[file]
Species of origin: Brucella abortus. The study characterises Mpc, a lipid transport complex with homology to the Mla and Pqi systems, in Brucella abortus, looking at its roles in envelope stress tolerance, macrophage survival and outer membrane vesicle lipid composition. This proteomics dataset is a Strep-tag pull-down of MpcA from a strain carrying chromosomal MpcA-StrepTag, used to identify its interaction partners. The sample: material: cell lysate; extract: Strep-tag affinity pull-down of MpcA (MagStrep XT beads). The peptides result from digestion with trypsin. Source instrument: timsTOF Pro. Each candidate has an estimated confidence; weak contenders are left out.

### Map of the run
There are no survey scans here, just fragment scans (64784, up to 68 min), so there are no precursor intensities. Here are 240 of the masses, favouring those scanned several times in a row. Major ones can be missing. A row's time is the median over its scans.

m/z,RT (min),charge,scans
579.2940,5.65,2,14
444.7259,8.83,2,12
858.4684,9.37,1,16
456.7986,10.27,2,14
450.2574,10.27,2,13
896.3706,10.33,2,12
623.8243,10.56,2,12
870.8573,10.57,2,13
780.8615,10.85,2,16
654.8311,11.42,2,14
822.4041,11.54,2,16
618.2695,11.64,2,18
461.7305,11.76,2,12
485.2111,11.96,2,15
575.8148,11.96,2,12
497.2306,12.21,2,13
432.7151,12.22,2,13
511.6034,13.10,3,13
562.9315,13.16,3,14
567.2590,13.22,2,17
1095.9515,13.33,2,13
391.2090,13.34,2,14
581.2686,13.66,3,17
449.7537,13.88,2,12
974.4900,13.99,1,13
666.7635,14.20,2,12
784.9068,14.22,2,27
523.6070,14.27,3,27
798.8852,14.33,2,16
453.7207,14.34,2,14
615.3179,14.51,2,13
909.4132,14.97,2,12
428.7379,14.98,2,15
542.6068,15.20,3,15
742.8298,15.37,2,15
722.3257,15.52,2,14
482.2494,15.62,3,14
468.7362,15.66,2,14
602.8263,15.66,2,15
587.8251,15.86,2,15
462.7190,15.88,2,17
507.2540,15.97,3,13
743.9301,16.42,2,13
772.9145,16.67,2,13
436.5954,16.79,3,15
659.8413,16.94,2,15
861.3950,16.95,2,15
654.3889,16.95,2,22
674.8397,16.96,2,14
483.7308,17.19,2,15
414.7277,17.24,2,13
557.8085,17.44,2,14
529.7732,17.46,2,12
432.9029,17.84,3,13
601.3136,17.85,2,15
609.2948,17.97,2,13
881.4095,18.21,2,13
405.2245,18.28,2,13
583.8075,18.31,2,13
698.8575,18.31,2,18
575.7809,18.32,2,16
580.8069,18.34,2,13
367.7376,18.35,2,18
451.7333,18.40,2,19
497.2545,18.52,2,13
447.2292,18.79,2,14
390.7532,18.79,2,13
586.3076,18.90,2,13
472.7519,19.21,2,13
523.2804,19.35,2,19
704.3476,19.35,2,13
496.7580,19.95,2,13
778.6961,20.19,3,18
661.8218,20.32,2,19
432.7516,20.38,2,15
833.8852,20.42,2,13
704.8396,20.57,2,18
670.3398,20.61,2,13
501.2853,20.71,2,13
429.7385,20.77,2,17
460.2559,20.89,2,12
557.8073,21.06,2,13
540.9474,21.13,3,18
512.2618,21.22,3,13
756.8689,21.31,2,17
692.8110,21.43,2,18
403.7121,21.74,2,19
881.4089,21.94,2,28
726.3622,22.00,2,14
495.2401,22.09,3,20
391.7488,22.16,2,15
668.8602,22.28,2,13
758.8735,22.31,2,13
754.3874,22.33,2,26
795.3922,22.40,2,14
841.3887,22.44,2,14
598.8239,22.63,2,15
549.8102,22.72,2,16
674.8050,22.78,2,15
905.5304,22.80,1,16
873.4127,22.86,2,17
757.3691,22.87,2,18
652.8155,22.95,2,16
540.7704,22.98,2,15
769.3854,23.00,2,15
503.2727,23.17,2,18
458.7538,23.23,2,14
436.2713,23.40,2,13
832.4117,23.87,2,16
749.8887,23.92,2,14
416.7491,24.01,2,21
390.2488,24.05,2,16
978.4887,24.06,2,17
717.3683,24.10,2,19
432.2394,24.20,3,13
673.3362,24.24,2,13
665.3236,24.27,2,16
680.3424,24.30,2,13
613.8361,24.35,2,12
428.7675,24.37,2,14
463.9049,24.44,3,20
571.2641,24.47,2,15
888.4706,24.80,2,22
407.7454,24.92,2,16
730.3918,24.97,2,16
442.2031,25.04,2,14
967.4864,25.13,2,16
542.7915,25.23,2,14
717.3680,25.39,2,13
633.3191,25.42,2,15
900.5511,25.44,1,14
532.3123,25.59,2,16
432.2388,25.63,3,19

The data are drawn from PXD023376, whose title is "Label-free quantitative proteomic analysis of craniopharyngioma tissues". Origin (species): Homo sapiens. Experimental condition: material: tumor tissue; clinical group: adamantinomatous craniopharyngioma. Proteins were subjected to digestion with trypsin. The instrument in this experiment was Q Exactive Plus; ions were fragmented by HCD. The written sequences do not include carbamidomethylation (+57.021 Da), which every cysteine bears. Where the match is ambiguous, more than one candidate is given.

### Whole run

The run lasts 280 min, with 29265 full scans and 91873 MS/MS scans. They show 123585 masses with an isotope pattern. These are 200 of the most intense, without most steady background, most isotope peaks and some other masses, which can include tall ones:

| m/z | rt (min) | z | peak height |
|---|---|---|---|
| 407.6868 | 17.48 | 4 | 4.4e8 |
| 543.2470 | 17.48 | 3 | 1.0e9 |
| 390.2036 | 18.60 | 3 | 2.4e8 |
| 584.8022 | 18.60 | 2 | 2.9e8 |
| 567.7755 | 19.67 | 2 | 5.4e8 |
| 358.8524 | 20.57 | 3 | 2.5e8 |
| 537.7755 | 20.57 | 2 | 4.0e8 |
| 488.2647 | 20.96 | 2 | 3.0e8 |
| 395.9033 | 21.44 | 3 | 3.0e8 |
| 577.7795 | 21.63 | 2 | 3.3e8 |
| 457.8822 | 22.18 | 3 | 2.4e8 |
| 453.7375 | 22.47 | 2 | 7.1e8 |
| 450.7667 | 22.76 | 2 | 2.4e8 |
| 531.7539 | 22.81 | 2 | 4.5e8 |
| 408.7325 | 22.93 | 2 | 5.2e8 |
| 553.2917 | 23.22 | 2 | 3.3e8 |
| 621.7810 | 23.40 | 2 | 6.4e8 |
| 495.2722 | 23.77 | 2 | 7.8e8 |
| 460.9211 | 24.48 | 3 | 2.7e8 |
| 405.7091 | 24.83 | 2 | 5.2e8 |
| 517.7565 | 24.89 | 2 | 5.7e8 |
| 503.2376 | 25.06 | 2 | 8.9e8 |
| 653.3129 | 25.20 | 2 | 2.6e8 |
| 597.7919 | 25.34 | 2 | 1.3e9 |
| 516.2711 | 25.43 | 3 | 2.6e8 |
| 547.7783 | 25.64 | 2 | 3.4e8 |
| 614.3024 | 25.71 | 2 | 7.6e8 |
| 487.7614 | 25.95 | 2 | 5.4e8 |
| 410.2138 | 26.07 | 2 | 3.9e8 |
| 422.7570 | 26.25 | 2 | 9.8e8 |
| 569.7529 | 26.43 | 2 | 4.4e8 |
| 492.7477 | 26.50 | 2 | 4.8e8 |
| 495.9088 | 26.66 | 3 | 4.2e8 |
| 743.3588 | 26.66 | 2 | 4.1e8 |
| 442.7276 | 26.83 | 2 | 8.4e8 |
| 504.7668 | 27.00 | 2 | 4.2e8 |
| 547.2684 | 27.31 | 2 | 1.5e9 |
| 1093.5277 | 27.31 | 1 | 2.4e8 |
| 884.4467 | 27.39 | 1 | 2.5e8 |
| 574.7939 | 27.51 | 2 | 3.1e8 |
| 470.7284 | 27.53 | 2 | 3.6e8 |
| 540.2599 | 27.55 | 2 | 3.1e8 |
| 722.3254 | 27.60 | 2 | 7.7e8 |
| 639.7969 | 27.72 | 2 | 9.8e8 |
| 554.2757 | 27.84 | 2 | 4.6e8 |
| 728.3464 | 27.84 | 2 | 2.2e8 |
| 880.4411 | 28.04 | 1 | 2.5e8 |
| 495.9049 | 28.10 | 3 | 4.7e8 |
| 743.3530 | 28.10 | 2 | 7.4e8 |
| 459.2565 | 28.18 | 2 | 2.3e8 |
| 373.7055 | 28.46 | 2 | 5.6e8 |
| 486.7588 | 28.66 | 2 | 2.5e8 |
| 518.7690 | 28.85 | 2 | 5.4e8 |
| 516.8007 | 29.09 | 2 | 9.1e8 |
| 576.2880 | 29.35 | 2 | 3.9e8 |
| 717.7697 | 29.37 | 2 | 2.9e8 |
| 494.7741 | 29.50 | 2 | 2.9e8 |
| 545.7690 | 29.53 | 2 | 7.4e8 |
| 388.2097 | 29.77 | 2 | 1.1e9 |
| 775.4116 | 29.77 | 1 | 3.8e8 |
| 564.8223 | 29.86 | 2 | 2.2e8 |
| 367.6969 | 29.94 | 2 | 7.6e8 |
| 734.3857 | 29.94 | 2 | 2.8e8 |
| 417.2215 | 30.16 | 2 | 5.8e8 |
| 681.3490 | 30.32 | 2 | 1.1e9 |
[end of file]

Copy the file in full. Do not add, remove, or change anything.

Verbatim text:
Species of origin: Brucella abortus. The study characterises Mpc, a lipid transport complex with homology to the Mla and Pqi systems, in Brucella abortus, looking at its roles in envelope stress tolerance, macrophage survival and outer membrane vesicle lipid composition. This proteomics dataset is a Strep-tag pull-down of MpcA from a strain carrying chromosomal MpcA-StrepTag, used to identify its interaction partners. The sample: material: cell lysate; extract: Strep-tag affinity pull-down of MpcA (MagStrep XT beads). The peptides result from digestion with trypsin. Source instrument: timsTOF Pro. Each candidate has an estimated confidence; weak contenders are left out.

### Map of the run
There are no survey scans here, just fragment scans (64784, up to 68 min), so there are no precursor intensities. Here are 240 of the masses, favouring those scanned several times in a row. Major ones can be missing. A row's time is the median over its scans.

m/z,RT (min),charge,scans
579.2940,5.65,2,14
444.7259,8.83,2,12
858.4684,9.37,1,16
456.7986,10.27,2,14
450.2574,10.27,2,13
896.3706,10.33,2,12
623.8243,10.56,2,12
870.8573,10.57,2,13
780.8615,10.85,2,16
654.8311,11.42,2,14
822.4041,11.54,2,16
618.2695,11.64,2,18
461.7305,11.76,2,12
485.2111,11.96,2,15
575.8148,11.96,2,12
497.2306,12.21,2,13
432.7151,12.22,2,13
511.6034,13.10,3,13
562.9315,13.16,3,14
567.2590,13.22,2,17
1095.9515,13.33,2,13
391.2090,13.34,2,14
581.2686,13.66,3,17
449.7537,13.88,2,12
974.4900,13.99,1,13
666.7635,14.20,2,12
784.9068,14.22,2,27
523.6070,14.27,3,27
798.8852,14.33,2,16
453.7207,14.34,2,14
615.3179,14.51,2,13
909.4132,14.97,2,12
428.7379,14.98,2,15
542.6068,15.20,3,15
742.8298,15.37,2,15
722.3257,15.52,2,14
482.2494,15.62,3,14
468.7362,15.66,2,14
602.8263,15.66,2,15
587.8251,15.86,2,15
462.7190,15.88,2,17
507.2540,15.97,3,13
743.9301,16.42,2,13
772.9145,16.67,2,13
436.5954,16.79,3,15
659.8413,16.94,2,15
861.3950,16.95,2,15
654.3889,16.95,2,22
674.8397,16.96,2,14
483.7308,17.19,2,15
414.7277,17.24,2,13
557.8085,17.44,2,14
529.7732,17.46,2,12
432.9029,17.84,3,13
601.3136,17.85,2,15
609.2948,17.97,2,13
881.4095,18.21,2,13
405.2245,18.28,2,13
583.8075,18.31,2,13
698.8575,18.31,2,18
575.7809,18.32,2,16
580.8069,18.34,2,13
367.7376,18.35,2,18
451.7333,18.40,2,19
497.2545,18.52,2,13
447.2292,18.79,2,14
390.7532,18.79,2,13
586.3076,18.90,2,13
472.7519,19.21,2,13
523.2804,19.35,2,19
704.3476,19.35,2,13
496.7580,19.95,2,13
778.6961,20.19,3,18
661.8218,20.32,2,19
432.7516,20.38,2,15
833.8852,20.42,2,13
704.8396,20.57,2,18
670.3398,20.61,2,13
501.2853,20.71,2,13
429.7385,20.77,2,17
460.2559,20.89,2,12
557.8073,21.06,2,13
540.9474,21.13,3,18
512.2618,21.22,3,13
756.8689,21.31,2,17
692.8110,21.43,2,18
403.7121,21.74,2,19
881.4089,21.94,2,28
726.3622,22.00,2,14
495.2401,22.09,3,20
391.7488,22.16,2,15
668.8602,22.28,2,13
758.8735,22.31,2,13
754.3874,22.33,2,26
795.3922,22.40,2,14
841.3887,22.44,2,14
598.8239,22.63,2,15
549.8102,22.72,2,16
674.8050,22.78,2,15
905.5304,22.80,1,16
873.4127,22.86,2,17
757.3691,22.87,2,18
652.8155,22.95,2,16
540.7704,22.98,2,15
769.3854,23.00,2,15
503.2727,23.17,2,18
458.7538,23.23,2,14
436.2713,23.40,2,13
832.4117,23.87,2,16
749.8887,23.92,2,14
416.7491,24.01,2,21
390.2488,24.05,2,16
978.4887,24.06,2,17
717.3683,24.10,2,19
432.2394,24.20,3,13
673.3362,24.24,2,13
665.3236,24.27,2,16
680.3424,24.30,2,13
613.8361,24.35,2,12
428.7675,24.37,2,14
463.9049,24.44,3,20
571.2641,24.47,2,15
888.4706,24.80,2,22
407.7454,24.92,2,16
730.3918,24.97,2,16
442.2031,25.04,2,14
967.4864,25.13,2,16
542.7915,25.23,2,14
717.3680,25.39,2,13
633.3191,25.42,2,15
900.5511,25.44,1,14
532.3123,25.59,2,16
432.2388,25.63,3,19

The data are drawn from PXD023376, whose title is "Label-free quantitative proteomic analysis of craniopharyngioma tissues". Origin (species): Homo sapiens. Experimental condition: material: tumor tissue; clinical group: adamantinomatous craniopharyngioma. Proteins were subjected to digestion with trypsin. The instrument in this experiment was Q Exactive Plus; ions were fragmented by HCD. The written sequences do not include carbamidomethylation (+57.021 Da), which every cysteine bears. Where the match is ambiguous, more than one candidate is given.

### Whole run

The run lasts 280 min, with 29265 full scans and 91873 MS/MS scans. They show 123585 masses with an isotope pattern. These are 200 of the most intense, without most steady background, most isotope peaks and some other masses, which can include tall ones:

| m/z | rt (min) | z | peak height |
|---|---|---|---|
| 407.6868 | 17.48 | 4 | 4.4e8 |
| 543.2470 | 17.48 | 3 | 1.0e9 |
| 390.2036 | 18.60 | 3 | 2.4e8 |
| 584.8022 | 18.60 | 2 | 2.9e8 |
| 567.7755 | 19.67 | 2 | 5.4e8 |
| 358.8524 | 20.57 | 3 | 2.5e8 |
| 537.7755 | 20.57 | 2 | 4.0e8 |
| 488.2647 | 20.96 | 2 | 3.0e8 |
| 395.9033 | 21.44 | 3 | 3.0e8 |
| 577.7795 | 21.63 | 2 | 3.3e8 |
| 457.8822 | 22.18 | 3 | 2.4e8 |
| 453.7375 | 22.47 | 2 | 7.1e8 |
| 450.7667 | 22.76 | 2 | 2.4e8 |
| 531.7539 | 22.81 | 2 | 4.5e8 |
| 408.7325 | 22.93 | 2 | 5.2e8 |
| 553.2917 | 23.22 | 2 | 3.3e8 |
| 621.7810 | 23.40 | 2 | 6.4e8 |
| 495.2722 | 23.77 | 2 | 7.8e8 |
| 460.9211 | 24.48 | 3 | 2.7e8 |
| 405.7091 | 24.83 | 2 | 5.2e8 |
| 517.7565 | 24.89 | 2 | 5.7e8 |
| 503.2376 | 25.06 | 2 | 8.9e8 |
| 653.3129 | 25.20 | 2 | 2.6e8 |
| 597.7919 | 25.34 | 2 | 1.3e9 |
| 516.2711 | 25.43 | 3 | 2.6e8 |
| 547.7783 | 25.64 | 2 | 3.4e8 |
| 614.3024 | 25.71 | 2 | 7.6e8 |
| 487.7614 | 25.95 | 2 | 5.4e8 |
| 410.2138 | 26.07 | 2 | 3.9e8 |
| 422.7570 | 26.25 | 2 | 9.8e8 |
| 569.7529 | 26.43 | 2 | 4.4e8 |
| 492.7477 | 26.50 | 2 | 4.8e8 |
| 495.9088 | 26.66 | 3 | 4.2e8 |
| 743.3588 | 26.66 | 2 | 4.1e8 |
| 442.7276 | 26.83 | 2 | 8.4e8 |
| 504.7668 | 27.00 | 2 | 4.2e8 |
| 547.2684 | 27.31 | 2 | 1.5e9 |
| 1093.5277 | 27.31 | 1 | 2.4e8 |
| 884.4467 | 27.39 | 1 | 2.5e8 |
| 574.7939 | 27.51 | 2 | 3.1e8 |
| 470.7284 | 27.53 | 2 | 3.6e8 |
| 540.2599 | 27.55 | 2 | 3.1e8 |
| 722.3254 | 27.60 | 2 | 7.7e8 |
| 639.7969 | 27.72 | 2 | 9.8e8 |
| 554.2757 | 27.84 | 2 | 4.6e8 |
| 728.3464 | 27.84 | 2 | 2.2e8 |
| 880.4411 | 28.04 | 1 | 2.5e8 |
| 495.9049 | 28.10 | 3 | 4.7e8 |
| 743.3530 | 28.10 | 2 | 7.4e8 |
| 459.2565 | 28.18 | 2 | 2.3e8 |
| 373.7055 | 28.46 | 2 | 5.6e8 |
| 486.7588 | 28.66 | 2 | 2.5e8 |
| 518.7690 | 28.85 | 2 | 5.4e8 |
| 516.8007 | 29.09 | 2 | 9.1e8 |
| 576.2880 | 29.35 | 2 | 3.9e8 |
| 717.7697 | 29.37 | 2 | 2.9e8 |
| 494.7741 | 29.50 | 2 | 2.9e8 |
| 545.7690 | 29.53 | 2 | 7.4e8 |
| 388.2097 | 29.77 | 2 | 1.1e9 |
| 775.4116 | 29.77 | 1 | 3.8e8 |
| 564.8223 | 29.86 | 2 | 2.2e8 |
| 367.6969 | 29.94 | 2 | 7.6e8 |
| 734.3857 | 29.94 | 2 | 2.8e8 |
| 417.2215 | 30.16 | 2 | 5.8e8 |
| 681.3490 | 30.32 | 2 | 1.1e9 |